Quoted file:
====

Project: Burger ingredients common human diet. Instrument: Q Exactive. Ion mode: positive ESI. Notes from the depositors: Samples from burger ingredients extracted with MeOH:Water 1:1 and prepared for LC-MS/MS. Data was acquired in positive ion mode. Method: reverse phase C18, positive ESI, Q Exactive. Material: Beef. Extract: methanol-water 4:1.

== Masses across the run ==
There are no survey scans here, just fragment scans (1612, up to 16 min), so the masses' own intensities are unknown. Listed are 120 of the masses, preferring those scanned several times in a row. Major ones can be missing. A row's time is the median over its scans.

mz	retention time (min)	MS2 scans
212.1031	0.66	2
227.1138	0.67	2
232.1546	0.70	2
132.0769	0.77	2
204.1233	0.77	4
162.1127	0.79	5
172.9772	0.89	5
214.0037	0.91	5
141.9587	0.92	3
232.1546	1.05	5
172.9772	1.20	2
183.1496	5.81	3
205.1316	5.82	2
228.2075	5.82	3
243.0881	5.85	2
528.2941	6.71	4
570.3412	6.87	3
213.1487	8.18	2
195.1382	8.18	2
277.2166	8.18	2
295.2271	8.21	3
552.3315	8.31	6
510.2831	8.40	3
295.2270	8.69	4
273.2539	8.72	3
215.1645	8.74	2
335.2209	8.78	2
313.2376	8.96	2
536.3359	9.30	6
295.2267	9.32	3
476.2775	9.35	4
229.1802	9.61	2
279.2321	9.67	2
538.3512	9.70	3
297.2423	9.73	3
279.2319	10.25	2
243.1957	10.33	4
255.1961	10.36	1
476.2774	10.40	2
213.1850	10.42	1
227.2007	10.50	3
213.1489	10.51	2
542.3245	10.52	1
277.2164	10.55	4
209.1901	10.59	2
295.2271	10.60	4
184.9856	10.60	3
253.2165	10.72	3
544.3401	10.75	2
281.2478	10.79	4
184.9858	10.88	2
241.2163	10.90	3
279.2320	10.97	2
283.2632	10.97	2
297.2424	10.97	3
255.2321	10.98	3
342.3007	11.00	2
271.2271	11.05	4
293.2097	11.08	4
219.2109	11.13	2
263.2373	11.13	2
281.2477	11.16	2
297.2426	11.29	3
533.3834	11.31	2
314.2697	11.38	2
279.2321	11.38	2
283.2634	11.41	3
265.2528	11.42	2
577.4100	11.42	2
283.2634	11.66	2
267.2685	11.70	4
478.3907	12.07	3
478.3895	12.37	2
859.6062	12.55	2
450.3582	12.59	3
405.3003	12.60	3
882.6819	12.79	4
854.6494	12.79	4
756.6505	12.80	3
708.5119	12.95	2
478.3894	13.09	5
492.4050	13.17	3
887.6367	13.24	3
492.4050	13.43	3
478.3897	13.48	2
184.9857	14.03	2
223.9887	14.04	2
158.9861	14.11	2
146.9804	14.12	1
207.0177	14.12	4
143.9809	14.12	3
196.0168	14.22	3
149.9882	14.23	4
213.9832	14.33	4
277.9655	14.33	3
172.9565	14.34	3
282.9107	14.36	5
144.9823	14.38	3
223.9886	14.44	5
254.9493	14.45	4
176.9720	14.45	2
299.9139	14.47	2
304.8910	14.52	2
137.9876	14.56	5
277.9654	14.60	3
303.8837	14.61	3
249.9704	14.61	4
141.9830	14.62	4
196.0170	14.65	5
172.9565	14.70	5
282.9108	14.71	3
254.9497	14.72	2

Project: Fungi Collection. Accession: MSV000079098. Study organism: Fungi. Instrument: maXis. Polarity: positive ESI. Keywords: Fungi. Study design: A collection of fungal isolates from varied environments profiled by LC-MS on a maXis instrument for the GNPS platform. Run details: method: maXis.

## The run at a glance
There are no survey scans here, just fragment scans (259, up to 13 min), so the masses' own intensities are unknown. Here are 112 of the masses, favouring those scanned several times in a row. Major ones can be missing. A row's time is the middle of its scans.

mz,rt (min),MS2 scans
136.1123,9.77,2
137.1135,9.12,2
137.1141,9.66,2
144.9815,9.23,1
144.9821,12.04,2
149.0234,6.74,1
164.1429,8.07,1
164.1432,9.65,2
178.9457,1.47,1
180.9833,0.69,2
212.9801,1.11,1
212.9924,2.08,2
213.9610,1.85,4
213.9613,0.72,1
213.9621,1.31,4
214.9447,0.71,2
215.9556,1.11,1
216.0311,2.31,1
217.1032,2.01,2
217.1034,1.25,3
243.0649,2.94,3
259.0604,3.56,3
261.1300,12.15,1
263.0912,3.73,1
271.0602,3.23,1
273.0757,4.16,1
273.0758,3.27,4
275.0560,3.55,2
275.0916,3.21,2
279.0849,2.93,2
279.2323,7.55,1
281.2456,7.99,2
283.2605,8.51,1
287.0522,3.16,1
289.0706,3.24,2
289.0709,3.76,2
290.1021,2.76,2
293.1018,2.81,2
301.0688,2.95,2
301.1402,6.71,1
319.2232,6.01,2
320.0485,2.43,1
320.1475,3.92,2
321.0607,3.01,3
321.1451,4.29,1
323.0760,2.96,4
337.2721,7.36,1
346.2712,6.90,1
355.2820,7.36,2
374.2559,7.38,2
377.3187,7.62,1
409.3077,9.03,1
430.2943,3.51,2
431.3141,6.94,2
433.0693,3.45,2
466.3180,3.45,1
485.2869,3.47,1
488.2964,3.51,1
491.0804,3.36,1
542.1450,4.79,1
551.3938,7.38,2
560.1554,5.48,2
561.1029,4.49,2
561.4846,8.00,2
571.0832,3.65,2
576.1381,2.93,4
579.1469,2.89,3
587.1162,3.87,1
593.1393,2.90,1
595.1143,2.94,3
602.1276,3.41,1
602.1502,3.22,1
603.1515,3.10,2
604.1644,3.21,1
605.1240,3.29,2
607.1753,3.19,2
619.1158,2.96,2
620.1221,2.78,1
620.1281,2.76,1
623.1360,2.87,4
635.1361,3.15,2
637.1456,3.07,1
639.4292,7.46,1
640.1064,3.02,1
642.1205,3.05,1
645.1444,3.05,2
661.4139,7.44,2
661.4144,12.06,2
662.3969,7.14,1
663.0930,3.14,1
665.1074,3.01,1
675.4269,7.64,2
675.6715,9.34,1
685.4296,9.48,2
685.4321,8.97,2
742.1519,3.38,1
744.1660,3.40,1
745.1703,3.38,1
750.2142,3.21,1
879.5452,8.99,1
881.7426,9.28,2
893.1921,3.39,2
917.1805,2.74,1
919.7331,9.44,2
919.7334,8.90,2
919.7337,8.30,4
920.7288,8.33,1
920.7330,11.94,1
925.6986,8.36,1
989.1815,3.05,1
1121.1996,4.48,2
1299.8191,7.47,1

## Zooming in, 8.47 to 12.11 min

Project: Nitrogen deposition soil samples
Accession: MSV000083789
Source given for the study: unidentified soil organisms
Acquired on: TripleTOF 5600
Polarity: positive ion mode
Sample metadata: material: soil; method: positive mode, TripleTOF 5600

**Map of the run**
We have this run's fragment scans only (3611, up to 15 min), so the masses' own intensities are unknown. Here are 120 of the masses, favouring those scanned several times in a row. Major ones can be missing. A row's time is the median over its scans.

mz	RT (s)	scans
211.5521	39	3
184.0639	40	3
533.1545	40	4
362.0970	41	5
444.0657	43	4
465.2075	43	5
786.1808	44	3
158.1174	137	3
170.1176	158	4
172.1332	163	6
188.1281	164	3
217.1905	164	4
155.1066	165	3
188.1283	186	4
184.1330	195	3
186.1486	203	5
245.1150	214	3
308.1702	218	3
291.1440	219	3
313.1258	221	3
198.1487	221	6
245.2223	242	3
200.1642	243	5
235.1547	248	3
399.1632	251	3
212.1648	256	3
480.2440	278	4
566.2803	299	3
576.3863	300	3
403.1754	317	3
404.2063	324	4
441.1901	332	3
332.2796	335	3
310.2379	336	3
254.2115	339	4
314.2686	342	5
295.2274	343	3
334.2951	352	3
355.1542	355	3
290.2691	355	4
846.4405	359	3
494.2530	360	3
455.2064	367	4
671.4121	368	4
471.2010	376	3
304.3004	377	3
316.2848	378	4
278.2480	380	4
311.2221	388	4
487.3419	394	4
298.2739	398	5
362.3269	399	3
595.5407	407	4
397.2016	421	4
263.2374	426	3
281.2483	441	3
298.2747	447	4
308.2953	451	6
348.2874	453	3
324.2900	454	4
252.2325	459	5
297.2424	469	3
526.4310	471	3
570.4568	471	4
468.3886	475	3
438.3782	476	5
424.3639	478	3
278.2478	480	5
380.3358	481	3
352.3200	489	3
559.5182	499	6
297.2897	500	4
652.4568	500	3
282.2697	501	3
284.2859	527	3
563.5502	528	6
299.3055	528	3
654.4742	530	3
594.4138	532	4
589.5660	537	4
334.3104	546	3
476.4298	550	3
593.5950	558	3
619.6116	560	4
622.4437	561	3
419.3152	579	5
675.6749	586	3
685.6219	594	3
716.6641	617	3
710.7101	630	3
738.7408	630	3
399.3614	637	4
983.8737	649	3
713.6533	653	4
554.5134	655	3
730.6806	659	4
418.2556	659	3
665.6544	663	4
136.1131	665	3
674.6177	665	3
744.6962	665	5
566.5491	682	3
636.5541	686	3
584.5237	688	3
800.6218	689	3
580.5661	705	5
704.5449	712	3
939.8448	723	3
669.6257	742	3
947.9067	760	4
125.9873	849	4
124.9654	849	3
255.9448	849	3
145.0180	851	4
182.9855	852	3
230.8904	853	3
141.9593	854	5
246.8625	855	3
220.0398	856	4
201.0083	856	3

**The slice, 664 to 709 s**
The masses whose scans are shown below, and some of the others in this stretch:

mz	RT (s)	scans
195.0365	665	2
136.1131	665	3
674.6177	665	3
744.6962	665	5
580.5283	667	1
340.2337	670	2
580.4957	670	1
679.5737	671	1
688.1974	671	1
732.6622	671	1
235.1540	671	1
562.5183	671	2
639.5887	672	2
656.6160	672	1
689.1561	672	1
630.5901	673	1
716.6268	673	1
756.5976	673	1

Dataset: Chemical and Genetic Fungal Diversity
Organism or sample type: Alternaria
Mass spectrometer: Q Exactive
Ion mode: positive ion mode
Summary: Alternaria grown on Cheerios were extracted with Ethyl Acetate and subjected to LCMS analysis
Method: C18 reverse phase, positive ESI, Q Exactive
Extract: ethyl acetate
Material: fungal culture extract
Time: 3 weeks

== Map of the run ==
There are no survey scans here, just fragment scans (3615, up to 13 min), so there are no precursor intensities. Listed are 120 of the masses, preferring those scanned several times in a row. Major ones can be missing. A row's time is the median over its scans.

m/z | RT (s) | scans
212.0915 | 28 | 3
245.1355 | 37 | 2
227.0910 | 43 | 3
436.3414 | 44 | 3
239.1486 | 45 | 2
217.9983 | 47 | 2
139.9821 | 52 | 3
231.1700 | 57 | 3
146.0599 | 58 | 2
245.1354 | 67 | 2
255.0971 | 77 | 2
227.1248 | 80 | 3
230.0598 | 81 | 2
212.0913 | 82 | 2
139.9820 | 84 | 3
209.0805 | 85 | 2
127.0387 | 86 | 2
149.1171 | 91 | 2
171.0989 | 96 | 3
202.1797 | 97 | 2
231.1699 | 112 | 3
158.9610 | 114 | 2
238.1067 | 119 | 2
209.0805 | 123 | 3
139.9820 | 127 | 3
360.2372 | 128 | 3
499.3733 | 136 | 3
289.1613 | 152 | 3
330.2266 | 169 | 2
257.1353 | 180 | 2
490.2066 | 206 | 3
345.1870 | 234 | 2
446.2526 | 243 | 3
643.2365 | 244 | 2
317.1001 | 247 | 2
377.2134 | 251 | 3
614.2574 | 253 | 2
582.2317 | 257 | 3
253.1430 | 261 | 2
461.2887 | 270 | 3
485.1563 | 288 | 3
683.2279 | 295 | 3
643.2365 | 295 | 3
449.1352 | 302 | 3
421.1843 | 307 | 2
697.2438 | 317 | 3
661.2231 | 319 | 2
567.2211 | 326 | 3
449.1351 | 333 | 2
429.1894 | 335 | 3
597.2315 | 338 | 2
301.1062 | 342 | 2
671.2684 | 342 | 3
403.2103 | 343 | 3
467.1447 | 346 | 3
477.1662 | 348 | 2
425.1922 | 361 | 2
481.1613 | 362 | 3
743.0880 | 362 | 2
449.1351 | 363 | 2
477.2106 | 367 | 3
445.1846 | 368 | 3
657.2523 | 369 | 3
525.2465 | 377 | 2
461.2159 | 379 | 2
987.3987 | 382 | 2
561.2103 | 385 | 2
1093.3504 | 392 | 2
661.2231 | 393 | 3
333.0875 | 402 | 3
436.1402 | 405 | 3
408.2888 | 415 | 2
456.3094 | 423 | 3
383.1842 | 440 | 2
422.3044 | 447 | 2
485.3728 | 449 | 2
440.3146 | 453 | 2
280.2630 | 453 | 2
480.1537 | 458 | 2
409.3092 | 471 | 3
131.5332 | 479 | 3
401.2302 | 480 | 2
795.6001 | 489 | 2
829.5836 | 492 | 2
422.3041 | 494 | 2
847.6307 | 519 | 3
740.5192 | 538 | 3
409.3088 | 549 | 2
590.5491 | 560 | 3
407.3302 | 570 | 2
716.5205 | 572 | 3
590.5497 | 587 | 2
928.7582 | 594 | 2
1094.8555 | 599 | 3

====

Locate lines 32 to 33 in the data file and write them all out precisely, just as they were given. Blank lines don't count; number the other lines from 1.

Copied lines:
313.2376	8.96	2
536.3359	9.30	6